Monday, October 24, 2011

Bringing the garden indoors

Much of this blog has been devoted to outdoor gardening…ornamental and edible. But as summer fades into fall (as it is here in central Virginia, where I live), and soon into winter, people want to continue enjoying plants in the off-season as well. Unfortunately, many people believe houseplants are tricky to keep alive, requiring constant watering or fertilizing. To the contrary, many houseplants prefer NOT to be pampered with such treatment. Good news, right? Below, I’ll show you some plants that thrive without meticulous care: they tolerate medium to low light, dry air, and low to moderate moisture.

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My favorite: “ZZ Plant” (I won’t even try to pronounce the botanical name!). This one has nice texture provided by the thick, deep green, glossy leaves. Branches arch out in various directions. Tough as nails…I only water it maybe once a month and is perfectly happy with only filtered light through the blinds.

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Golden Pothos: This trailing plant exhibits a wonderful yellow and green marbling on the foliage. It can be trimmed to stay compact, or allowed to trail over the edge of the pot. Like ZZ Plant, it tolerates low light but the variegation in the foliage is best under medium to bright indirect light. Prefers to dry out a bit between waterings.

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Snake Plant: This well-known houseplant is just about indestructible, perfect for folks with a black thumb! Large, sword-like leaves stand tall, adding vertical interest. Snake plant does well with a good watering only once or twice a month (allow to dry between waterings) and low to medium light. There are dozens of varieties of this plant, some with yellow margins on the leaves, others with lighter green marbling on the foliage.

Friday, October 21, 2011

No luck with Gel2Root

Wanted to post a quick update on the rooting hormone gel blocks I was trying out a few weeks ago, to root cuttings. I took cuttings from Gardenia, Weigelia, and Buddleia and stuck them in the gel, and placed the gel cups by a south-facing window which gets bright indirect sunlight. I kept the cuttings misted, and put some of them under a plastic container, to maintain humidity. The result? After 2 weeks of just kind of hanging in there, the cuttings failed. Only the gardenia cuttings still looked decent, and even on that one I see no signs of rooting. The packaging said “for houseplants” but I felt brave and wanted to see if I could get some more plants from my garden outside. No such luck. For now, I’ll stick to seedlings and let nature do the work for me.

Sunday, October 9, 2011

Change it up!

Great article here on the importance of rotating crops in vegetable beds (in-ground or raised), to avoid creating a monoculture that fosters disease and pests.

http://indianapublicmedia.org/eartheats/beginners-guide-gardening-crop-rotation/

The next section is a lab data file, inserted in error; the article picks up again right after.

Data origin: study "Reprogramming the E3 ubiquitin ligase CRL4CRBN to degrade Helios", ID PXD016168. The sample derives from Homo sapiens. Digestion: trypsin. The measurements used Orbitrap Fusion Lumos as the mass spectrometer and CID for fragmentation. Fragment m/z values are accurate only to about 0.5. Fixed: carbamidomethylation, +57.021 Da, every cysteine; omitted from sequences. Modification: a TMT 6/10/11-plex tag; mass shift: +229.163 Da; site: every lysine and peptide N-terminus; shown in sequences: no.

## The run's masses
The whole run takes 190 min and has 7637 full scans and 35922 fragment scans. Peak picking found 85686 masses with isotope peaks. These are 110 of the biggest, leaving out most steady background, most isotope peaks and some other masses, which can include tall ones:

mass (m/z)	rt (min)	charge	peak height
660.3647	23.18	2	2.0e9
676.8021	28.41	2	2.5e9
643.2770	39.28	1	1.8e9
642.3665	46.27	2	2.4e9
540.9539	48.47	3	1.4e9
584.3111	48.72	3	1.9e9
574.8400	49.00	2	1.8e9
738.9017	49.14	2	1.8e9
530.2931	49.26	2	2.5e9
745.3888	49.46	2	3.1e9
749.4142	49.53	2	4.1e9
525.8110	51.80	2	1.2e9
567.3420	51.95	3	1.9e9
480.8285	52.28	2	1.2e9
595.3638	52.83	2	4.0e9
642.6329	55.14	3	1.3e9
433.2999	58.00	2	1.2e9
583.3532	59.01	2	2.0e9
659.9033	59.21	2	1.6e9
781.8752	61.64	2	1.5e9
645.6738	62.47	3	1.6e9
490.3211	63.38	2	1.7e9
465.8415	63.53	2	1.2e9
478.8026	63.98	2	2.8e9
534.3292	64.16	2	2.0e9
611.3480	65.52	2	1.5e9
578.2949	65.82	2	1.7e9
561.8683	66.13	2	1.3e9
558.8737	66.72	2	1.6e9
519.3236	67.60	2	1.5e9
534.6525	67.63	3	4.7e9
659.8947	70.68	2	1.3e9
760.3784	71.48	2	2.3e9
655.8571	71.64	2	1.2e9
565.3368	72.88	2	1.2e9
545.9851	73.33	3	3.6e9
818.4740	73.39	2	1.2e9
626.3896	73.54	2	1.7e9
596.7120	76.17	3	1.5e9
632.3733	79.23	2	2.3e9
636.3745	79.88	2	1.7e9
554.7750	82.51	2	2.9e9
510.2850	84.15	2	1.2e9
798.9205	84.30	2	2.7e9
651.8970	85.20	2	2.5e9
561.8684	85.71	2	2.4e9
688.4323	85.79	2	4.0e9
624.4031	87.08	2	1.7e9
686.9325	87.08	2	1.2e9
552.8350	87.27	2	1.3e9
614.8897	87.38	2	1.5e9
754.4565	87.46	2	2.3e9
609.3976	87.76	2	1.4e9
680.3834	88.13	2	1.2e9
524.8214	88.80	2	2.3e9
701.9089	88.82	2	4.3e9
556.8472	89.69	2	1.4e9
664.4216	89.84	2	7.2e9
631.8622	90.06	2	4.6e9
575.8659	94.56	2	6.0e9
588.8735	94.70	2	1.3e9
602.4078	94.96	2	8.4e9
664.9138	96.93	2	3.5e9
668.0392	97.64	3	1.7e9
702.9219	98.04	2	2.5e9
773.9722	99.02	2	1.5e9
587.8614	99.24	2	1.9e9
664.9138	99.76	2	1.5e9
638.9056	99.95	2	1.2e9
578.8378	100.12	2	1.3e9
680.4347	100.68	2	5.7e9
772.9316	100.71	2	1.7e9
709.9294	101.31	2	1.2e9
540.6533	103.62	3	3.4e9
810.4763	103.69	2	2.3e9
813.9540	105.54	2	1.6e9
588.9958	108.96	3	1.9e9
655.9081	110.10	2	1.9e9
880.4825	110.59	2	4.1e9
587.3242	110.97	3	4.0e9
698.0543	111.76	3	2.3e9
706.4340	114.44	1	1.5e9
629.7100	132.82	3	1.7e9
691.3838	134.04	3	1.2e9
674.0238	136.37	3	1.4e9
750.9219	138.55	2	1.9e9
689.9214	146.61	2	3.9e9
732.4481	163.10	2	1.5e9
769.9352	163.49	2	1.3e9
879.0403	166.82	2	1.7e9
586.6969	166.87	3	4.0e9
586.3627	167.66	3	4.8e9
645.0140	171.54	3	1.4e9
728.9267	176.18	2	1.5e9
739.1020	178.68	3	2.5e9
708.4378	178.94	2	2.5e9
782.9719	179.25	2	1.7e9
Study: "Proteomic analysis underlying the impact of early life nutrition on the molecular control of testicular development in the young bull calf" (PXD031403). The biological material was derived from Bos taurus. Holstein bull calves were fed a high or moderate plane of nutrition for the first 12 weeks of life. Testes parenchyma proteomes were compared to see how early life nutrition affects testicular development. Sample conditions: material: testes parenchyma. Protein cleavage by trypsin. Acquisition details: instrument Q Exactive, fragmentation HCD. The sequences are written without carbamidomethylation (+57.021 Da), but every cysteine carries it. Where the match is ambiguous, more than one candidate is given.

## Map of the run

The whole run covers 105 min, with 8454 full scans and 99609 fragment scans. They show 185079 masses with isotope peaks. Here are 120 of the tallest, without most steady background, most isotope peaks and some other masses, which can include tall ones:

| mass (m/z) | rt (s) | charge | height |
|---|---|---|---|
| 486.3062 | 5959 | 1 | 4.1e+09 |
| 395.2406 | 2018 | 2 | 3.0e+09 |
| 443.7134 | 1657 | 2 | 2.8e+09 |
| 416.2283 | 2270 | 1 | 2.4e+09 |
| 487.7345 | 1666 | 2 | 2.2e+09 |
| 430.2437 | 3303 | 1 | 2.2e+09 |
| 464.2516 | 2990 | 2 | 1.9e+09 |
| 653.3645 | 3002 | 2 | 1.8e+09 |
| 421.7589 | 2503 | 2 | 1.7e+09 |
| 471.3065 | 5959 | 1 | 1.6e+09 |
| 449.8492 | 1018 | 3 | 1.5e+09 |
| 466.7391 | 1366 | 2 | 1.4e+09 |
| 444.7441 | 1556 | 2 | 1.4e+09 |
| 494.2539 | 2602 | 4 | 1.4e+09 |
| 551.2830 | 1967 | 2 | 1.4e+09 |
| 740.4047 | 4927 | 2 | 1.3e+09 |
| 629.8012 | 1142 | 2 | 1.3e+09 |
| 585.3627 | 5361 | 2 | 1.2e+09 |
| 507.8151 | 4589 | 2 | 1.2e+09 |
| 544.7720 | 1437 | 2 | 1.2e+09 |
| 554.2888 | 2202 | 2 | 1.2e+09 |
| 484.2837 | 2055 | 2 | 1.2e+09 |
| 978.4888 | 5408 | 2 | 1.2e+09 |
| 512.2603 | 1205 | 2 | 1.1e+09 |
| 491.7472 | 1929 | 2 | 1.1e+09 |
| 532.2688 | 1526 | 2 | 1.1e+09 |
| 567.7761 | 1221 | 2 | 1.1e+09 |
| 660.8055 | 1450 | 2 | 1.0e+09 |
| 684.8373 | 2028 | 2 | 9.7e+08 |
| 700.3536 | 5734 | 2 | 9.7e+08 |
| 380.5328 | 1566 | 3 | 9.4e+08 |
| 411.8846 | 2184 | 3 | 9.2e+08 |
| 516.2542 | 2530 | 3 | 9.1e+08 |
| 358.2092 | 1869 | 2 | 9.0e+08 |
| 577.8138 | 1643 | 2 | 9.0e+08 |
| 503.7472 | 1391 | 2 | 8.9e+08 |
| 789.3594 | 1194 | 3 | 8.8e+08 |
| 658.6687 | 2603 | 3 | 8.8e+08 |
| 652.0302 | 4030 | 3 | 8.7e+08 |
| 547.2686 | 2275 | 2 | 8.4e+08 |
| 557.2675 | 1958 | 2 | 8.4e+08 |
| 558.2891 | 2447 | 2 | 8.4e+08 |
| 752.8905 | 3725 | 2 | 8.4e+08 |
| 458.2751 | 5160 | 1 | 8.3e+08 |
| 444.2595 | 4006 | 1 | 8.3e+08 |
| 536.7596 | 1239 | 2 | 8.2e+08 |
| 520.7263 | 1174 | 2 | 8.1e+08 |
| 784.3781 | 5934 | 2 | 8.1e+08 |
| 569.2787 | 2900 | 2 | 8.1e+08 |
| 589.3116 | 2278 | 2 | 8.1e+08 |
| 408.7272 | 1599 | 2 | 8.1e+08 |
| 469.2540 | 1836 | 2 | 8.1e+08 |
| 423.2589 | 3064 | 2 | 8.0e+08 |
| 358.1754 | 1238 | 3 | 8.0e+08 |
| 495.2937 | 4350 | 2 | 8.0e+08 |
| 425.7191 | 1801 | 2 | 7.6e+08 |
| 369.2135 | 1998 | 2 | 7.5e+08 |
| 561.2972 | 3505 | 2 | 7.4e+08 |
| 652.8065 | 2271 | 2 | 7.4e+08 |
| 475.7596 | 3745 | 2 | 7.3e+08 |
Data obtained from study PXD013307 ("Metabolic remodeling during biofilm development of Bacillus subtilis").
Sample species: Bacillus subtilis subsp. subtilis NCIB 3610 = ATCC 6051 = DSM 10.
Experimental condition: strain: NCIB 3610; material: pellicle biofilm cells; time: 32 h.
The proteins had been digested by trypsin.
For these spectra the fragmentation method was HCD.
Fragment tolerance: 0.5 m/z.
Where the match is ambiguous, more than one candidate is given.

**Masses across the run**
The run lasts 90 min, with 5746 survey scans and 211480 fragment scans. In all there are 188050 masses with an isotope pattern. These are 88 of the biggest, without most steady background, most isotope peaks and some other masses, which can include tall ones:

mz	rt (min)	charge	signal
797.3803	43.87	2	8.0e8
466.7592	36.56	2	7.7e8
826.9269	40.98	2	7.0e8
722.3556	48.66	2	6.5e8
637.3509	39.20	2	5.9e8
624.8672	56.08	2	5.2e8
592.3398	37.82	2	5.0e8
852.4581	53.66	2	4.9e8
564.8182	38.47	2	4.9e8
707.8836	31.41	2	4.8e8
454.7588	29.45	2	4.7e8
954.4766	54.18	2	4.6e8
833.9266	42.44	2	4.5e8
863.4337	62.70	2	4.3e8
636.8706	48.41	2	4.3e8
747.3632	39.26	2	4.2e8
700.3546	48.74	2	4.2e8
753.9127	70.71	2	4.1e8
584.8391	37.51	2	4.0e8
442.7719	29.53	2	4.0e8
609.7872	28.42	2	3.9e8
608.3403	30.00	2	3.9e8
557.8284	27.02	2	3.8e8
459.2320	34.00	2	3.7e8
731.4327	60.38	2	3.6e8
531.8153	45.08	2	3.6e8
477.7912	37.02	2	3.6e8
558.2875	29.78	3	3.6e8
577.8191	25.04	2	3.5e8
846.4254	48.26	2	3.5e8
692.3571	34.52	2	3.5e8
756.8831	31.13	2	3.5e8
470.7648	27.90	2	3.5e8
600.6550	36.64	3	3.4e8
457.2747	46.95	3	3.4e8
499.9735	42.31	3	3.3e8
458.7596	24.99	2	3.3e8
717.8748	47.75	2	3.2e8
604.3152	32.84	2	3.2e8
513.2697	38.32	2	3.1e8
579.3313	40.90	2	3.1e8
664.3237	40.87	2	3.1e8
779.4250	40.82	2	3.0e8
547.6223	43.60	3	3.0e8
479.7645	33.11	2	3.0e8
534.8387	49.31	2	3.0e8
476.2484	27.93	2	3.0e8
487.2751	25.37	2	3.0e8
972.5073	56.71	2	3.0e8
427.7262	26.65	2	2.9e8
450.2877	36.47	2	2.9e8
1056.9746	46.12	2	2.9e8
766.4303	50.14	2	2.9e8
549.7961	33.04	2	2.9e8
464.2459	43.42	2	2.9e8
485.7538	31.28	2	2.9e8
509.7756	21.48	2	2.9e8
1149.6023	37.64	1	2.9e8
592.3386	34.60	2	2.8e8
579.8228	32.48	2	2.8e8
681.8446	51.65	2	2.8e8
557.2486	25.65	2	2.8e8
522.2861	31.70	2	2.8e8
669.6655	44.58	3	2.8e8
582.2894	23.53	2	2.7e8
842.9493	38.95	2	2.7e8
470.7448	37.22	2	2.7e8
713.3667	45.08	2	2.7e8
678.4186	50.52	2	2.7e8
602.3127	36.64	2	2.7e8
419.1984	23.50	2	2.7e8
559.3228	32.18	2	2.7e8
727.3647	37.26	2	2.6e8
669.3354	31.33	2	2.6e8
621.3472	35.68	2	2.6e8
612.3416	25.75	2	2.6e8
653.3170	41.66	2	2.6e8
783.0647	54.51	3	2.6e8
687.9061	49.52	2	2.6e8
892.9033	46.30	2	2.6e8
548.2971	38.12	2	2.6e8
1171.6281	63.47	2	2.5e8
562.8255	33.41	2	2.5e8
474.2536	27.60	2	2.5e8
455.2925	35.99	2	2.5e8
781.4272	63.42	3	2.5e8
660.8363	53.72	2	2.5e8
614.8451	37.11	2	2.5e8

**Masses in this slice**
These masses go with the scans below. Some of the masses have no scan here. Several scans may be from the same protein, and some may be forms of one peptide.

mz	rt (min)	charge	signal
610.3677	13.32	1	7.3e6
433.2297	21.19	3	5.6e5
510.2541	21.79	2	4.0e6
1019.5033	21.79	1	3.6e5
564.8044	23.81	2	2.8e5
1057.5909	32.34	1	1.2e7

I have to admit to being guilty of not keeping up on rotating through crops when one group is finished. My “first love” is my ornamental garden…shrubs, perennials, vines, conifers, etc. and so that garden wins most of my attention and time. Trying to balance two jobs with the upkeep of the garden is difficult at times, and some chores end up slipping through the cracks. This year’s crops have been rather underwhelming, as I discussed in a previous post. As I am now finding out, it’s not enough to supplement garden soil with organic matter…the nutrients from manure and compost are quickly depleted by certain crops and need to be replenished by planting a different group of crops in that soil for the next season, and sowing cover crops (vetch, clover, buckwheat, etc.) between crops.

Thursday, October 6, 2011

Attack of the hungry caterpillars!

While making my weekly "inspection" of the garden the other day, checking on my surprise butterfly bushes that have suddenly popped up like mushrooms, I was dismayed to discover masses of caterpillars munching on my Mugo pine (Pinus mugo). They were having a feast on the needles coming off of the new, developing candles. I also found holes chewed in the leaves of my kale nearby. Now, I'm not one to just flippantly start spraying bugs (readers of this blog are aware of my devotion to chemical-free, sustainable gardening) but attacks on my conifers will not be tolerated. [Sidebar] Over the past two years, I've developed an affinity for conifers...pines, false cypress, yews, arborvitaes, junipers, etc. They have a character unto themselves, reflected in the thousands of different cultivars of varying sizes, shapes, colors, and textures. For a great reference on conifers, check out Richard Bitner's "Conifers for Gardens." [End Sidebar]

So, I grabbed the EcoSmart Insect spray (non toxic, made entirely of natural plant-based oils) and let the little buggers have it. Time will tell if they back off and find something else to munch on (how about the weeds? Lots of those poking up out there!). They also get into my kale, so I sprayed there as well. I really hope to get a good harvest of winter vegetables this year, considering that peppers were the only success story from this summer. I'm getting the hint from nature that it's time to give some nutrients back to the soil, so I may be ordering a cover crop for the raised beds. I'd love to hear from someone who uses cover crops as I'm not overly familiar with them. Feel free to post a comment!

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